BANGKOK (Reuters) - Battle lines are being drawn between Thailand’s military government and the populist movement led by ex-premier Thaksin Shinawatra as both sides attempt to outmanoeuvre the other before a general election due in 2019.
The junta has promised to hold the much-delayed election as early as February, a test of its promise to restore democracy amid widely held concerns that it aims to maintain a grip on power in Southeast Asia’s second-biggest economy.
The race is again expected to pit Thaksin’s “red shirt” followers against the military and royalist establishment, which seized power in successive coups in 2006 and 2014. Thaksin’s camp, which has won every election since 2001, has been unable to assert control over non-elected bodies, particularly the judiciary and the military, prompting bouts of street protests and coups.
In a move widely seen as an attempt to cripple support for Thaksin and his allies, the junta last month ordered the Election Commission to investigate whether he is still controlling the popular Puea Thai Party from exile abroad, and possibly disband it.
“They are afraid of us,” Puea Thai veteran Watana Muangsook told Reuters, referring to the junta’s efforts to undermine the influence of his party and allies. “The only way they can beat us is that they have to play beyond the rules. If they follow the rules they will lose.”
The Shinawatra clan faces pressure elsewhere, too.
Thaksin’s son, 38-year-old Panthongtae Shinawatra, was indicted last month for an alleged money-laundering offence dating back to 2004. He pleaded not guilty.
Yingluck Shinawatra, Thaksin’s sister and prime minister for nearly three years, fled Thailand last year to avoid conviction in a criminal negligence case she says was politically motivated. The junta has sought her extradition from Britain.
Eight core members of Puea Thai are also facing legal action for allegedly breaching a junta ban on political gatherings of more than five people.
Authorities have confiscated and banned the distribution of thousands of calendars featuring a picture of Thaksin and Yingluck, which were being handed out in several places in northeastern Thailand this month.
Thaksin said in a rare interview with NHK TV recently “pro-democracy camps” could win some 300 of the lower house of parliament’s 500 seats in the coming election.
That comment prompted the military government to order an official probe into his links with the party.
Puea Thai members deny Thaksin’s involvement in the running of the party and say they have been “following the law”.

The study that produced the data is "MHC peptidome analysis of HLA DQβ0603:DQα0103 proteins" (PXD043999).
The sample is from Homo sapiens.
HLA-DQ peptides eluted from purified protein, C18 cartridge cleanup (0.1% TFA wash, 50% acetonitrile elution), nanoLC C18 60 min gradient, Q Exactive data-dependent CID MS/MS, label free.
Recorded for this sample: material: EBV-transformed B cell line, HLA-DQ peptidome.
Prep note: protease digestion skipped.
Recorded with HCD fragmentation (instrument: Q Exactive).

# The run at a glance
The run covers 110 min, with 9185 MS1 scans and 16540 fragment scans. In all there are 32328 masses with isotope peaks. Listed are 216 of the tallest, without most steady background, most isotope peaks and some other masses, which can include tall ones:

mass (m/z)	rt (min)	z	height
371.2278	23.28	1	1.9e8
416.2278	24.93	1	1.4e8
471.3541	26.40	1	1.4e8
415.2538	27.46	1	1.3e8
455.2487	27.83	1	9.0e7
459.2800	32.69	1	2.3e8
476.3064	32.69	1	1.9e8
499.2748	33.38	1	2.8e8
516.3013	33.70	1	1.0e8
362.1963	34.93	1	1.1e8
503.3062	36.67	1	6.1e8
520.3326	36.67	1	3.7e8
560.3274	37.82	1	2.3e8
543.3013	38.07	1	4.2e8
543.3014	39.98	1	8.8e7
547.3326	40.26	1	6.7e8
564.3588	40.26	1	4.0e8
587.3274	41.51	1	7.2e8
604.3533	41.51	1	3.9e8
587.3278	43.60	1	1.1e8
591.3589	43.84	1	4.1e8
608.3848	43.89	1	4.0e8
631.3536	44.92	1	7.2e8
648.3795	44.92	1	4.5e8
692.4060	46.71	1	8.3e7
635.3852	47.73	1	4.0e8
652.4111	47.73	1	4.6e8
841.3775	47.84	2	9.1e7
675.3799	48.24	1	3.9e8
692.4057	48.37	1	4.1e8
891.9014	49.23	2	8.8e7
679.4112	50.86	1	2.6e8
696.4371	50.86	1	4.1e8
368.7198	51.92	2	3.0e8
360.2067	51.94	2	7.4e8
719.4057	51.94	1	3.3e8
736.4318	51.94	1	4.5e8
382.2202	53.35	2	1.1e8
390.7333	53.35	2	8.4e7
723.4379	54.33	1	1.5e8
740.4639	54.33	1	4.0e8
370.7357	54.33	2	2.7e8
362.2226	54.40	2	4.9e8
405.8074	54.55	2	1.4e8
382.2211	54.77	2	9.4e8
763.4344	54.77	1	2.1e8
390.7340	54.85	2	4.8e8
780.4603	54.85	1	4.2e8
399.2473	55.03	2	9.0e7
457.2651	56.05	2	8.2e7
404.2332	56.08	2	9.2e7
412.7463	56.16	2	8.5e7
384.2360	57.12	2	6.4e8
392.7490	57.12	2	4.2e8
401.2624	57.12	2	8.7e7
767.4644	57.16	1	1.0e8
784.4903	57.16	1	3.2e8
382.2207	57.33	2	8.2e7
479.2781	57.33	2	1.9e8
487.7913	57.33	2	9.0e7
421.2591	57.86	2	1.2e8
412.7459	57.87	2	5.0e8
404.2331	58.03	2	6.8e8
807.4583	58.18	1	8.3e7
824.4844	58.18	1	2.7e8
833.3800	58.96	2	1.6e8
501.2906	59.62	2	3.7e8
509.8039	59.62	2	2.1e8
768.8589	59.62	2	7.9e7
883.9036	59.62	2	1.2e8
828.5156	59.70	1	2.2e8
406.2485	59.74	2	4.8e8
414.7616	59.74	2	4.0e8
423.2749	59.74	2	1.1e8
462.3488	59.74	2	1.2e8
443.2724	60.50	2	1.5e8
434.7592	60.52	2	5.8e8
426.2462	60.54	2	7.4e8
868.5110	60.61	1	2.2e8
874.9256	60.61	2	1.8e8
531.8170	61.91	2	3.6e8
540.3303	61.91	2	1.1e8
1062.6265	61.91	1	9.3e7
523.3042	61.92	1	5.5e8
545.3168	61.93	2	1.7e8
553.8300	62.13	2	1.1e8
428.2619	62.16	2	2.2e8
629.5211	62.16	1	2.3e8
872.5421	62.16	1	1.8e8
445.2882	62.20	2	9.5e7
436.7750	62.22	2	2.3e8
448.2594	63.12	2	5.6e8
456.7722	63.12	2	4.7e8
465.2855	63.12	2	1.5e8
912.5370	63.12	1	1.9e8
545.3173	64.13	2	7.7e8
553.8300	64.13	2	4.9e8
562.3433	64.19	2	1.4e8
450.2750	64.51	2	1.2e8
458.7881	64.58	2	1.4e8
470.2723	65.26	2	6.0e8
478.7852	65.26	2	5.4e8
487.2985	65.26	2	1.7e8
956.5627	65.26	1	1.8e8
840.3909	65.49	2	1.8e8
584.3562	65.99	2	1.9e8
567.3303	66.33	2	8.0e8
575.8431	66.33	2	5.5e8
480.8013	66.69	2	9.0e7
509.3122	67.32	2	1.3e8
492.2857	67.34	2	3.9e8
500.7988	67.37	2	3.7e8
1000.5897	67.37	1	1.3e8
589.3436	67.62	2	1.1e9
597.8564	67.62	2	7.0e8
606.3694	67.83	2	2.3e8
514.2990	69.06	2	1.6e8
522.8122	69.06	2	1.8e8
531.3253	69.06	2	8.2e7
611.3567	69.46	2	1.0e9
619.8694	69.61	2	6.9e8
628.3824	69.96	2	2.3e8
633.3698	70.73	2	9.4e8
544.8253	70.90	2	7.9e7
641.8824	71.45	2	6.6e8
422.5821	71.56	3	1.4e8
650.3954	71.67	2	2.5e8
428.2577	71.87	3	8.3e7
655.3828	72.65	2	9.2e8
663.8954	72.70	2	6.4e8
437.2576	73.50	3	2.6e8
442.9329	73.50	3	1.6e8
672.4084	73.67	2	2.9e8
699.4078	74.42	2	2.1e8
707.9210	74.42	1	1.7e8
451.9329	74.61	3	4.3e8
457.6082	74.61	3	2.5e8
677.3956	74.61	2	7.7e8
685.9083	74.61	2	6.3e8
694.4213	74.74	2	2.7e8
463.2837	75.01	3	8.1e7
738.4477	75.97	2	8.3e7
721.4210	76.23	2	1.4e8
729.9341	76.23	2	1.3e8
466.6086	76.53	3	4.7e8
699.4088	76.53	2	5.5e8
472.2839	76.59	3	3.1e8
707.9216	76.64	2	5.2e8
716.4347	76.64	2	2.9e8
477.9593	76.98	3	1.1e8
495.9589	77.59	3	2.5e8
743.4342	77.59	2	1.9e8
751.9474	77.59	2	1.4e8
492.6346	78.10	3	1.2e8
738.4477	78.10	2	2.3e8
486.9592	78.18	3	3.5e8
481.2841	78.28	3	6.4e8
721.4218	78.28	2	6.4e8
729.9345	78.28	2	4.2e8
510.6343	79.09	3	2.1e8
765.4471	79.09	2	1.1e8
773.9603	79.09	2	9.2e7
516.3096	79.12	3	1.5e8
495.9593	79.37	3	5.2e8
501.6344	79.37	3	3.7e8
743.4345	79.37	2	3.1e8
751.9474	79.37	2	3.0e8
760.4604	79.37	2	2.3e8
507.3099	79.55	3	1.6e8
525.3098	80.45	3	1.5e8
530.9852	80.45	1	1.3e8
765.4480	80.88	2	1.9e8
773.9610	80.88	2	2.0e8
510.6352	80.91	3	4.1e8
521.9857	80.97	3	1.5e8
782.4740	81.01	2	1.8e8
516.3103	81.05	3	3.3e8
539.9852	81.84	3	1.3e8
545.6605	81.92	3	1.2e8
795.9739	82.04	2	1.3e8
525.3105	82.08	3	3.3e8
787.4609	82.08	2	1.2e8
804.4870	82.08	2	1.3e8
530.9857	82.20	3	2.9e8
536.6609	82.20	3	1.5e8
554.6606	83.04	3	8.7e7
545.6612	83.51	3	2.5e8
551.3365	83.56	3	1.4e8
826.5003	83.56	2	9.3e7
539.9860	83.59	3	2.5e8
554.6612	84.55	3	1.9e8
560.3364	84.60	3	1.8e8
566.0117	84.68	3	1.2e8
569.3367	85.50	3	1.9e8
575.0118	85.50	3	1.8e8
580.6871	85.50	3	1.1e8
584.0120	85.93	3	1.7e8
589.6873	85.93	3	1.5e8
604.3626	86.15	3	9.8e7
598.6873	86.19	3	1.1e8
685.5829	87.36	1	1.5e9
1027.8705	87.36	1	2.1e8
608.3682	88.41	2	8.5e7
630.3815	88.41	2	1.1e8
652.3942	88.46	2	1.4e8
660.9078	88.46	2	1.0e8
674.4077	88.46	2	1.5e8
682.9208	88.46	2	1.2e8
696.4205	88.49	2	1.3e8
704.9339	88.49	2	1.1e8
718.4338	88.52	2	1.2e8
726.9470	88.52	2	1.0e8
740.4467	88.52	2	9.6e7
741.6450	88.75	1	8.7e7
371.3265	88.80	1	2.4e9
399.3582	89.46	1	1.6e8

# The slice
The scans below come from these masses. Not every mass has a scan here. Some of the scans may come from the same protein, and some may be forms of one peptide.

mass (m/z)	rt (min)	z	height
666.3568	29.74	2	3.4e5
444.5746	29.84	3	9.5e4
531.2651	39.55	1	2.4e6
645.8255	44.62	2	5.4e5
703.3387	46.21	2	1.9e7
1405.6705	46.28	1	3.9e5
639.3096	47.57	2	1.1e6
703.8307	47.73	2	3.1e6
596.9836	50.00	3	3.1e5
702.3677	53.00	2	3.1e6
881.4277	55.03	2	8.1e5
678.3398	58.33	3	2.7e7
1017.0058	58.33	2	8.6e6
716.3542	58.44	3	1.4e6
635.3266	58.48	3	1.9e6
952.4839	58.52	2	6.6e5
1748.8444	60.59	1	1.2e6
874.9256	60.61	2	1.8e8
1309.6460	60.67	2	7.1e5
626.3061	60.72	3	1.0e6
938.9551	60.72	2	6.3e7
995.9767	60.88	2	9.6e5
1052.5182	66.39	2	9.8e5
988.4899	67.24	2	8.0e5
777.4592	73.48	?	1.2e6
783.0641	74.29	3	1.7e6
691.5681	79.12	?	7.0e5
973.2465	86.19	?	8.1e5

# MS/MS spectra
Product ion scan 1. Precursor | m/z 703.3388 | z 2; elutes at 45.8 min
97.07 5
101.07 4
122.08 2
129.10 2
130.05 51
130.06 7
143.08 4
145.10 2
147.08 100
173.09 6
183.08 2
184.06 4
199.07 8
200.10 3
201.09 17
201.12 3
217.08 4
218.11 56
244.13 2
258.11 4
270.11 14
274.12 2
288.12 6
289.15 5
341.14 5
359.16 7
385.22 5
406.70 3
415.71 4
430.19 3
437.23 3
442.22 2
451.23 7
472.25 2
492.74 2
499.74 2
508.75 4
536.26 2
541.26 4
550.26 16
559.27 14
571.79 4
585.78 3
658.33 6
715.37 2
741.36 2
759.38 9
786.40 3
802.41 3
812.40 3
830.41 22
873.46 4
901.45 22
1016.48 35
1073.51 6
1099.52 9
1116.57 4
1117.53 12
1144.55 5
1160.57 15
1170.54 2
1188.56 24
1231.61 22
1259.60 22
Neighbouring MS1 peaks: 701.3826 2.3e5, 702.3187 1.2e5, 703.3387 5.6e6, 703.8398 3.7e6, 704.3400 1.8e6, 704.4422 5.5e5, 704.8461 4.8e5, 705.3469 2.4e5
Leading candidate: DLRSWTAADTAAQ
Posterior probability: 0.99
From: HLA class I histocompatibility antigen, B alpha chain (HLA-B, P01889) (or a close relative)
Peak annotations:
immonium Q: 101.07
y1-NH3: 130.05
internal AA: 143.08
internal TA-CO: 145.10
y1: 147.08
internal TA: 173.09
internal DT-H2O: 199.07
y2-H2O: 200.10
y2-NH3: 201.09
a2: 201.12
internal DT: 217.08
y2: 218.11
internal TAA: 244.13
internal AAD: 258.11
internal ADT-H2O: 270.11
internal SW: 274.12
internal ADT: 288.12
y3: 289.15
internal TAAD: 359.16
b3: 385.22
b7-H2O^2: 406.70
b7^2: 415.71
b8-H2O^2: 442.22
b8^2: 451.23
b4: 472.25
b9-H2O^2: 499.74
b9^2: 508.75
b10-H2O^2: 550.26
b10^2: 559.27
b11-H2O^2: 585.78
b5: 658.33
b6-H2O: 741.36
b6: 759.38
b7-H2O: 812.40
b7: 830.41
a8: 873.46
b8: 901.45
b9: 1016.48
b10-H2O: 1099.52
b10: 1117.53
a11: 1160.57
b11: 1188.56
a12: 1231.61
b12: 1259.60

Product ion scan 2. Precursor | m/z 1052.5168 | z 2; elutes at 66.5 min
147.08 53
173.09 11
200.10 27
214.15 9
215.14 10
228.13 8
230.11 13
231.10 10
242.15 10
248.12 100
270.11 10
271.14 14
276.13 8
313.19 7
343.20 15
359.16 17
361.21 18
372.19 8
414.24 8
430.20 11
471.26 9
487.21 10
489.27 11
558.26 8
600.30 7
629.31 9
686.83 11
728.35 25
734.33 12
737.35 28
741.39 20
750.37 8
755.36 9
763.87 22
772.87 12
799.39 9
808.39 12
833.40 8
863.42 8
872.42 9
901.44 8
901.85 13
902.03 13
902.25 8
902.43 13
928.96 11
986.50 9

As Puea Thai faces the threat of dissolution, at least three back-up parties have been launched - Puea Tham Party, Puea Chart Party, and Thai Raksa Chart Party - all of which have executives who are former members and allies of Puea Thai.
The junta has denied targeting Thaksin and his allies, saying government agencies have been proceeding legally.
“I don’t see the singling-out of Thaksin and the Shinawatra family,” said government spokesman Puttipong Punnakan.
Pro-Thaksin parties say they are further disadvantaged by the new constitution, written by an army-appointed committee, which critics say is designed to prolong the military’s influence over politics for years through unelected bodies and other mechanisms.
Thaksin and his allies, who champion populist policies such as a subsidised rice scheme and basic healthcare, remain immensely popular especially in the rural north and northeastern provinces.
Experts say it is this enduring support that could prove a huge challenge for the junta at the polls.
“The problem for the authorities who want to dissolve Puea Thai is not the party banner but its durable support bases,” said Thitinan Pongsudhirak, director of the Institute of Security and International Studies at Chulalongkorn University.
“If the party is dissolved, its support bases will likely just shift to proxy parties,” Thitinan said, adding that legal moves against the Thaksin camp could even embolden voters if they see them as unfair political persecution.
The Puea Thai Party remains optimistic of the party’s chances in next year’s elections despite the pressure it faces.
“If this was a 100-metre race, (the military) started at 80 metres while we started at zero,” Watana said. “But if the people rejected the military and dictatorship ... perhaps a landslide victory is still possible.”
Writing by Kanupriya Kapoor; Editing by John Chalmers